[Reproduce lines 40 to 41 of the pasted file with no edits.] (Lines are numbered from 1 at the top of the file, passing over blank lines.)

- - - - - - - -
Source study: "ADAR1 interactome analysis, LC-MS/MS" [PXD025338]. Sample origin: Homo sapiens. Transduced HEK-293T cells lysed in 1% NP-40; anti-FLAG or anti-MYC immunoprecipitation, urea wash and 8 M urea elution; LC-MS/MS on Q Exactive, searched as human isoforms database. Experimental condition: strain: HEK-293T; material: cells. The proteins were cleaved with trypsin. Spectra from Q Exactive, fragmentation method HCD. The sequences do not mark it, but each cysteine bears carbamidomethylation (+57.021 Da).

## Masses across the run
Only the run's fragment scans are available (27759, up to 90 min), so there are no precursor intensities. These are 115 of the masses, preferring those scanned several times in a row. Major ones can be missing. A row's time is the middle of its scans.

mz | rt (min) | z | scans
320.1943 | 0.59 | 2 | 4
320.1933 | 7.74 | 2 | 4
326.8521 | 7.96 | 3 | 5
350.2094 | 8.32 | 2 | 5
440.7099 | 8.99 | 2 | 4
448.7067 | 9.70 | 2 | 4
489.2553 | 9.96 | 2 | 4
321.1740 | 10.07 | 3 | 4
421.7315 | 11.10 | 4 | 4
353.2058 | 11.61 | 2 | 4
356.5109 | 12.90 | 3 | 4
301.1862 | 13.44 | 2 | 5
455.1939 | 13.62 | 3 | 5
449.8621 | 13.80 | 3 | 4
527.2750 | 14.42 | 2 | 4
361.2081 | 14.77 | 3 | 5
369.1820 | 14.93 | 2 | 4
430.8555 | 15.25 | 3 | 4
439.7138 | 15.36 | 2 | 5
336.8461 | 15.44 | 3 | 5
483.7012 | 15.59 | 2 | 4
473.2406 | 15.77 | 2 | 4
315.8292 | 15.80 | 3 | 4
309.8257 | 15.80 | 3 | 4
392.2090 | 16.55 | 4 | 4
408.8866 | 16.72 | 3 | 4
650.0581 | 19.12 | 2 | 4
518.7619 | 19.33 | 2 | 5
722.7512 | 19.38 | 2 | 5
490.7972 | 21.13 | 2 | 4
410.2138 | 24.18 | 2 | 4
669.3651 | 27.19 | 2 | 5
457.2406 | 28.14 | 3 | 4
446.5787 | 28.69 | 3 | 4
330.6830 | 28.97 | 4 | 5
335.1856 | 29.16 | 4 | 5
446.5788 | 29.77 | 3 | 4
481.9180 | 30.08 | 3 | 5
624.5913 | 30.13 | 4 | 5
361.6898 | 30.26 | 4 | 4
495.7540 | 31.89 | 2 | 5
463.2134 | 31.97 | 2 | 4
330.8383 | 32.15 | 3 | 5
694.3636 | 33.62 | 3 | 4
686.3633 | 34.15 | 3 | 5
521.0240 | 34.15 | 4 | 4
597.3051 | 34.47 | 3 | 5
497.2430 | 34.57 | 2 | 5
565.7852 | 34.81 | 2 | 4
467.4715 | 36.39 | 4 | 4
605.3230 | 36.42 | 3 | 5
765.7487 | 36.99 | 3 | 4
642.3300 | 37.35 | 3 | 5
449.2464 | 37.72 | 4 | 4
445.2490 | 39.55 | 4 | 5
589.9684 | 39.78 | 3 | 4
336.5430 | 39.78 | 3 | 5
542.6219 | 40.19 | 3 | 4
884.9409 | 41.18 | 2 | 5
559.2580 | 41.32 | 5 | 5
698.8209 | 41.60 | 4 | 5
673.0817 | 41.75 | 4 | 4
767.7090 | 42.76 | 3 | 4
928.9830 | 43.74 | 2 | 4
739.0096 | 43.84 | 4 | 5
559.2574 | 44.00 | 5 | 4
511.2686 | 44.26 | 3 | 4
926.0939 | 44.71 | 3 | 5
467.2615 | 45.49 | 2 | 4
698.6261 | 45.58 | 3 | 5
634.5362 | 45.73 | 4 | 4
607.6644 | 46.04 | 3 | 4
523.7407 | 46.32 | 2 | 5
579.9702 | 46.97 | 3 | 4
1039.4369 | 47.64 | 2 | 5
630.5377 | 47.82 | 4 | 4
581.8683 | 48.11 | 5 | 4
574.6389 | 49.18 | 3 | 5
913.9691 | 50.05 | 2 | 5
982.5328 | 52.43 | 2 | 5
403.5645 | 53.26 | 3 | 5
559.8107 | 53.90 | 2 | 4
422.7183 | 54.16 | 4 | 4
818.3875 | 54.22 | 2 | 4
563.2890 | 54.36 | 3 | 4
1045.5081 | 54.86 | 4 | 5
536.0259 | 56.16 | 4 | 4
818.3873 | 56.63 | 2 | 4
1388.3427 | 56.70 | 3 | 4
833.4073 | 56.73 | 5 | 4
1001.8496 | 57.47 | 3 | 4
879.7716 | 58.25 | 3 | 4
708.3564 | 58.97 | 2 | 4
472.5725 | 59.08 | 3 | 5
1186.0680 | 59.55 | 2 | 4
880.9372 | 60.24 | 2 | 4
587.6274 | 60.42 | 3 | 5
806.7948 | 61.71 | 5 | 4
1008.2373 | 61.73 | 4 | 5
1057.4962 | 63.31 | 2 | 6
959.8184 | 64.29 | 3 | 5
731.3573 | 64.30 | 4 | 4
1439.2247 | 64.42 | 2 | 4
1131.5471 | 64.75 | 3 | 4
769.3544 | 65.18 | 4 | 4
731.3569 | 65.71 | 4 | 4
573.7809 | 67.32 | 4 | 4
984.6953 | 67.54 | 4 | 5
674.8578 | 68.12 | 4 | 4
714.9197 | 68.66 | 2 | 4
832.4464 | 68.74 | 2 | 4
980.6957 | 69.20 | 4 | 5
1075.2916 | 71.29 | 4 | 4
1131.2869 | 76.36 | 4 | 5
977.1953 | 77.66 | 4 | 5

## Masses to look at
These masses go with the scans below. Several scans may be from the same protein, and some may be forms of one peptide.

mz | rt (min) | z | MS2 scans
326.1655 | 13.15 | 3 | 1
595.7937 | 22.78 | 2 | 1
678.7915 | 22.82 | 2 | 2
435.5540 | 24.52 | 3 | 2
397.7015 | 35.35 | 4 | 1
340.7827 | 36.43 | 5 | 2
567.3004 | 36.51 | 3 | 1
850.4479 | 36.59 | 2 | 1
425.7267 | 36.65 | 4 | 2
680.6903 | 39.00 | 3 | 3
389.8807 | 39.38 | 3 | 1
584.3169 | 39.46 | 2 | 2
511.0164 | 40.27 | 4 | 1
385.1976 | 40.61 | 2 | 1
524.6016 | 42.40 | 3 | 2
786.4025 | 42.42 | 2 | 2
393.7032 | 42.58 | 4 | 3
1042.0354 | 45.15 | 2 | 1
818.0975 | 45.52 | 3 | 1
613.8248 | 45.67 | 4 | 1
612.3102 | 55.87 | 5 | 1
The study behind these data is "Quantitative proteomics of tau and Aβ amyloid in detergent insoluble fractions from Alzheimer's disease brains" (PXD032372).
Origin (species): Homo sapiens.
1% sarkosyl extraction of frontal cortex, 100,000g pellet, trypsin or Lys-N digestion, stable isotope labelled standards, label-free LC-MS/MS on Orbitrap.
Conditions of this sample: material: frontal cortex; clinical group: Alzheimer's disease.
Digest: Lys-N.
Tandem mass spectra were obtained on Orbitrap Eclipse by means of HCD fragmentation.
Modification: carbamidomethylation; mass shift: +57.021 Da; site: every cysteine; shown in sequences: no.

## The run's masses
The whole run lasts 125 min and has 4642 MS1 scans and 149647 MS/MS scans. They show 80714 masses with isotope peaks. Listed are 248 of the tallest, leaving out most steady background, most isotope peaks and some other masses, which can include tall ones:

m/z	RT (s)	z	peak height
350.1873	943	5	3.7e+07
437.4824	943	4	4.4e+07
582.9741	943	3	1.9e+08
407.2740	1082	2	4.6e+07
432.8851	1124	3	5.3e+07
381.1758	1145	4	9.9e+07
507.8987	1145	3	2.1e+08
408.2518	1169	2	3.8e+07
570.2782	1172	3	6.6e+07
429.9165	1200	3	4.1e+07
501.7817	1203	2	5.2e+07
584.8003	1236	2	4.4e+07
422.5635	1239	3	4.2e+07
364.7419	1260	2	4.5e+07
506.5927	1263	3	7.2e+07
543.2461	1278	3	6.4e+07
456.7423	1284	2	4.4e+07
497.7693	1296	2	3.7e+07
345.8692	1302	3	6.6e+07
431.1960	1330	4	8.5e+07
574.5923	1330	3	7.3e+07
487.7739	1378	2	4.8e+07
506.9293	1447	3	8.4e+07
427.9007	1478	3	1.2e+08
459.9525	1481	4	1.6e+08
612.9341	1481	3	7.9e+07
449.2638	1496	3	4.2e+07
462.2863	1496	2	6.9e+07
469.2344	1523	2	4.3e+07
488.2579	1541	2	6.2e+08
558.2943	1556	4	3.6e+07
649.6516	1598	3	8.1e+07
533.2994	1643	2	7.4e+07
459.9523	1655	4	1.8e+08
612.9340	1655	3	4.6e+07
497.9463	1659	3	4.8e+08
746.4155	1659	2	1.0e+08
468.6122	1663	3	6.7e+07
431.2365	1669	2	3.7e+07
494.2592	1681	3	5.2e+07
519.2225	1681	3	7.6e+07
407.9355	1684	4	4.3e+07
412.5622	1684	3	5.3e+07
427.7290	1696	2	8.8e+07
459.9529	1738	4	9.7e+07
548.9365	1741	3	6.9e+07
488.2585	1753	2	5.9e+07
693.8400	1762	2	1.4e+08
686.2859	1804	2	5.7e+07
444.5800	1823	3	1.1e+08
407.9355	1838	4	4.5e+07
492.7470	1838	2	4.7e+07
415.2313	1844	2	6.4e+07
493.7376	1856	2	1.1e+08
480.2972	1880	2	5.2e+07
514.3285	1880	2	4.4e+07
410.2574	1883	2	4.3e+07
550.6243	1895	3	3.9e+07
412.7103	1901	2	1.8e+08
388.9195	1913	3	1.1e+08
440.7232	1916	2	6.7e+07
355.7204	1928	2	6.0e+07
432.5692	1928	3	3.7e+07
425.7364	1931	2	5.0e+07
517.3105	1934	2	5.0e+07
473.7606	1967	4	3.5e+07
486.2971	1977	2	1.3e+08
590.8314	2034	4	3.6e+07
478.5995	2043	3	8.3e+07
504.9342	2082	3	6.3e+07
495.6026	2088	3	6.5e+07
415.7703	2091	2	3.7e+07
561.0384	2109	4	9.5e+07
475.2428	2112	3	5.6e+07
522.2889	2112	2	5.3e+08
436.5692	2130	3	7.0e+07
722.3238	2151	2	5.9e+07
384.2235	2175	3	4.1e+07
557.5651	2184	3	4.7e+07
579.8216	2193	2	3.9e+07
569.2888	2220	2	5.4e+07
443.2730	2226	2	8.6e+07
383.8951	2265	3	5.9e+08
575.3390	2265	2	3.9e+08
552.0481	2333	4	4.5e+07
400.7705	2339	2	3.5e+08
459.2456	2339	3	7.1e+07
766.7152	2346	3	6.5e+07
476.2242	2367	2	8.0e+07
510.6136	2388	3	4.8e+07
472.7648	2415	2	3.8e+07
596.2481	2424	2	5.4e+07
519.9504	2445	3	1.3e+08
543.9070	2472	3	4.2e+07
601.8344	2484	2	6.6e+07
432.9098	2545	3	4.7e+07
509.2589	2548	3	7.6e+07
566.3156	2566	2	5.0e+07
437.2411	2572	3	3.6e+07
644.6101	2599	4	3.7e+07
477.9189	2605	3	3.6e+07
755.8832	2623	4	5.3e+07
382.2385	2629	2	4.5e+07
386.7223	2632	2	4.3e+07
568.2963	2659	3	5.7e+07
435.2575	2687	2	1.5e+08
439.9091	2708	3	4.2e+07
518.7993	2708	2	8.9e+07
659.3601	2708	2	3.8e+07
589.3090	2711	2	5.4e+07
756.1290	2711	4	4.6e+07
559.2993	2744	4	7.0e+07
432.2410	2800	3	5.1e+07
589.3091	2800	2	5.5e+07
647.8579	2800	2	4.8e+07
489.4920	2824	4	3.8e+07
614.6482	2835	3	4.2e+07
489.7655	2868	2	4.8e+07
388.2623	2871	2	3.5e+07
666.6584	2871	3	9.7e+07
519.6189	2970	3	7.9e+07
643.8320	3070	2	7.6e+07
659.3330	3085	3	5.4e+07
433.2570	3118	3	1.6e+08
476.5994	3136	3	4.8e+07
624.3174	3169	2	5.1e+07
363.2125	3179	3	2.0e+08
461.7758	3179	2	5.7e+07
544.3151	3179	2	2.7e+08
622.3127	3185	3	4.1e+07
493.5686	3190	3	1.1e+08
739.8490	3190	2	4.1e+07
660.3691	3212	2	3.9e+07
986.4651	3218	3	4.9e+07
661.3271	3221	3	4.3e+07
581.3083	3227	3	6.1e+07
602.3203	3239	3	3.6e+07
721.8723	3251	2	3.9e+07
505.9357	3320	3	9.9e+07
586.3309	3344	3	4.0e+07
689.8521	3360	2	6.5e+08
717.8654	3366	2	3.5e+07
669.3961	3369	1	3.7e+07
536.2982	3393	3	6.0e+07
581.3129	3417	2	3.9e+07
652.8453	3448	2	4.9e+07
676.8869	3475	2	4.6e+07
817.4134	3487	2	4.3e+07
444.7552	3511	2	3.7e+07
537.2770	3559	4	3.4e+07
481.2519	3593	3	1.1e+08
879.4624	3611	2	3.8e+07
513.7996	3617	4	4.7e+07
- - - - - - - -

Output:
335.1856 | 29.16 | 4 | 5
446.5788 | 29.77 | 3 | 4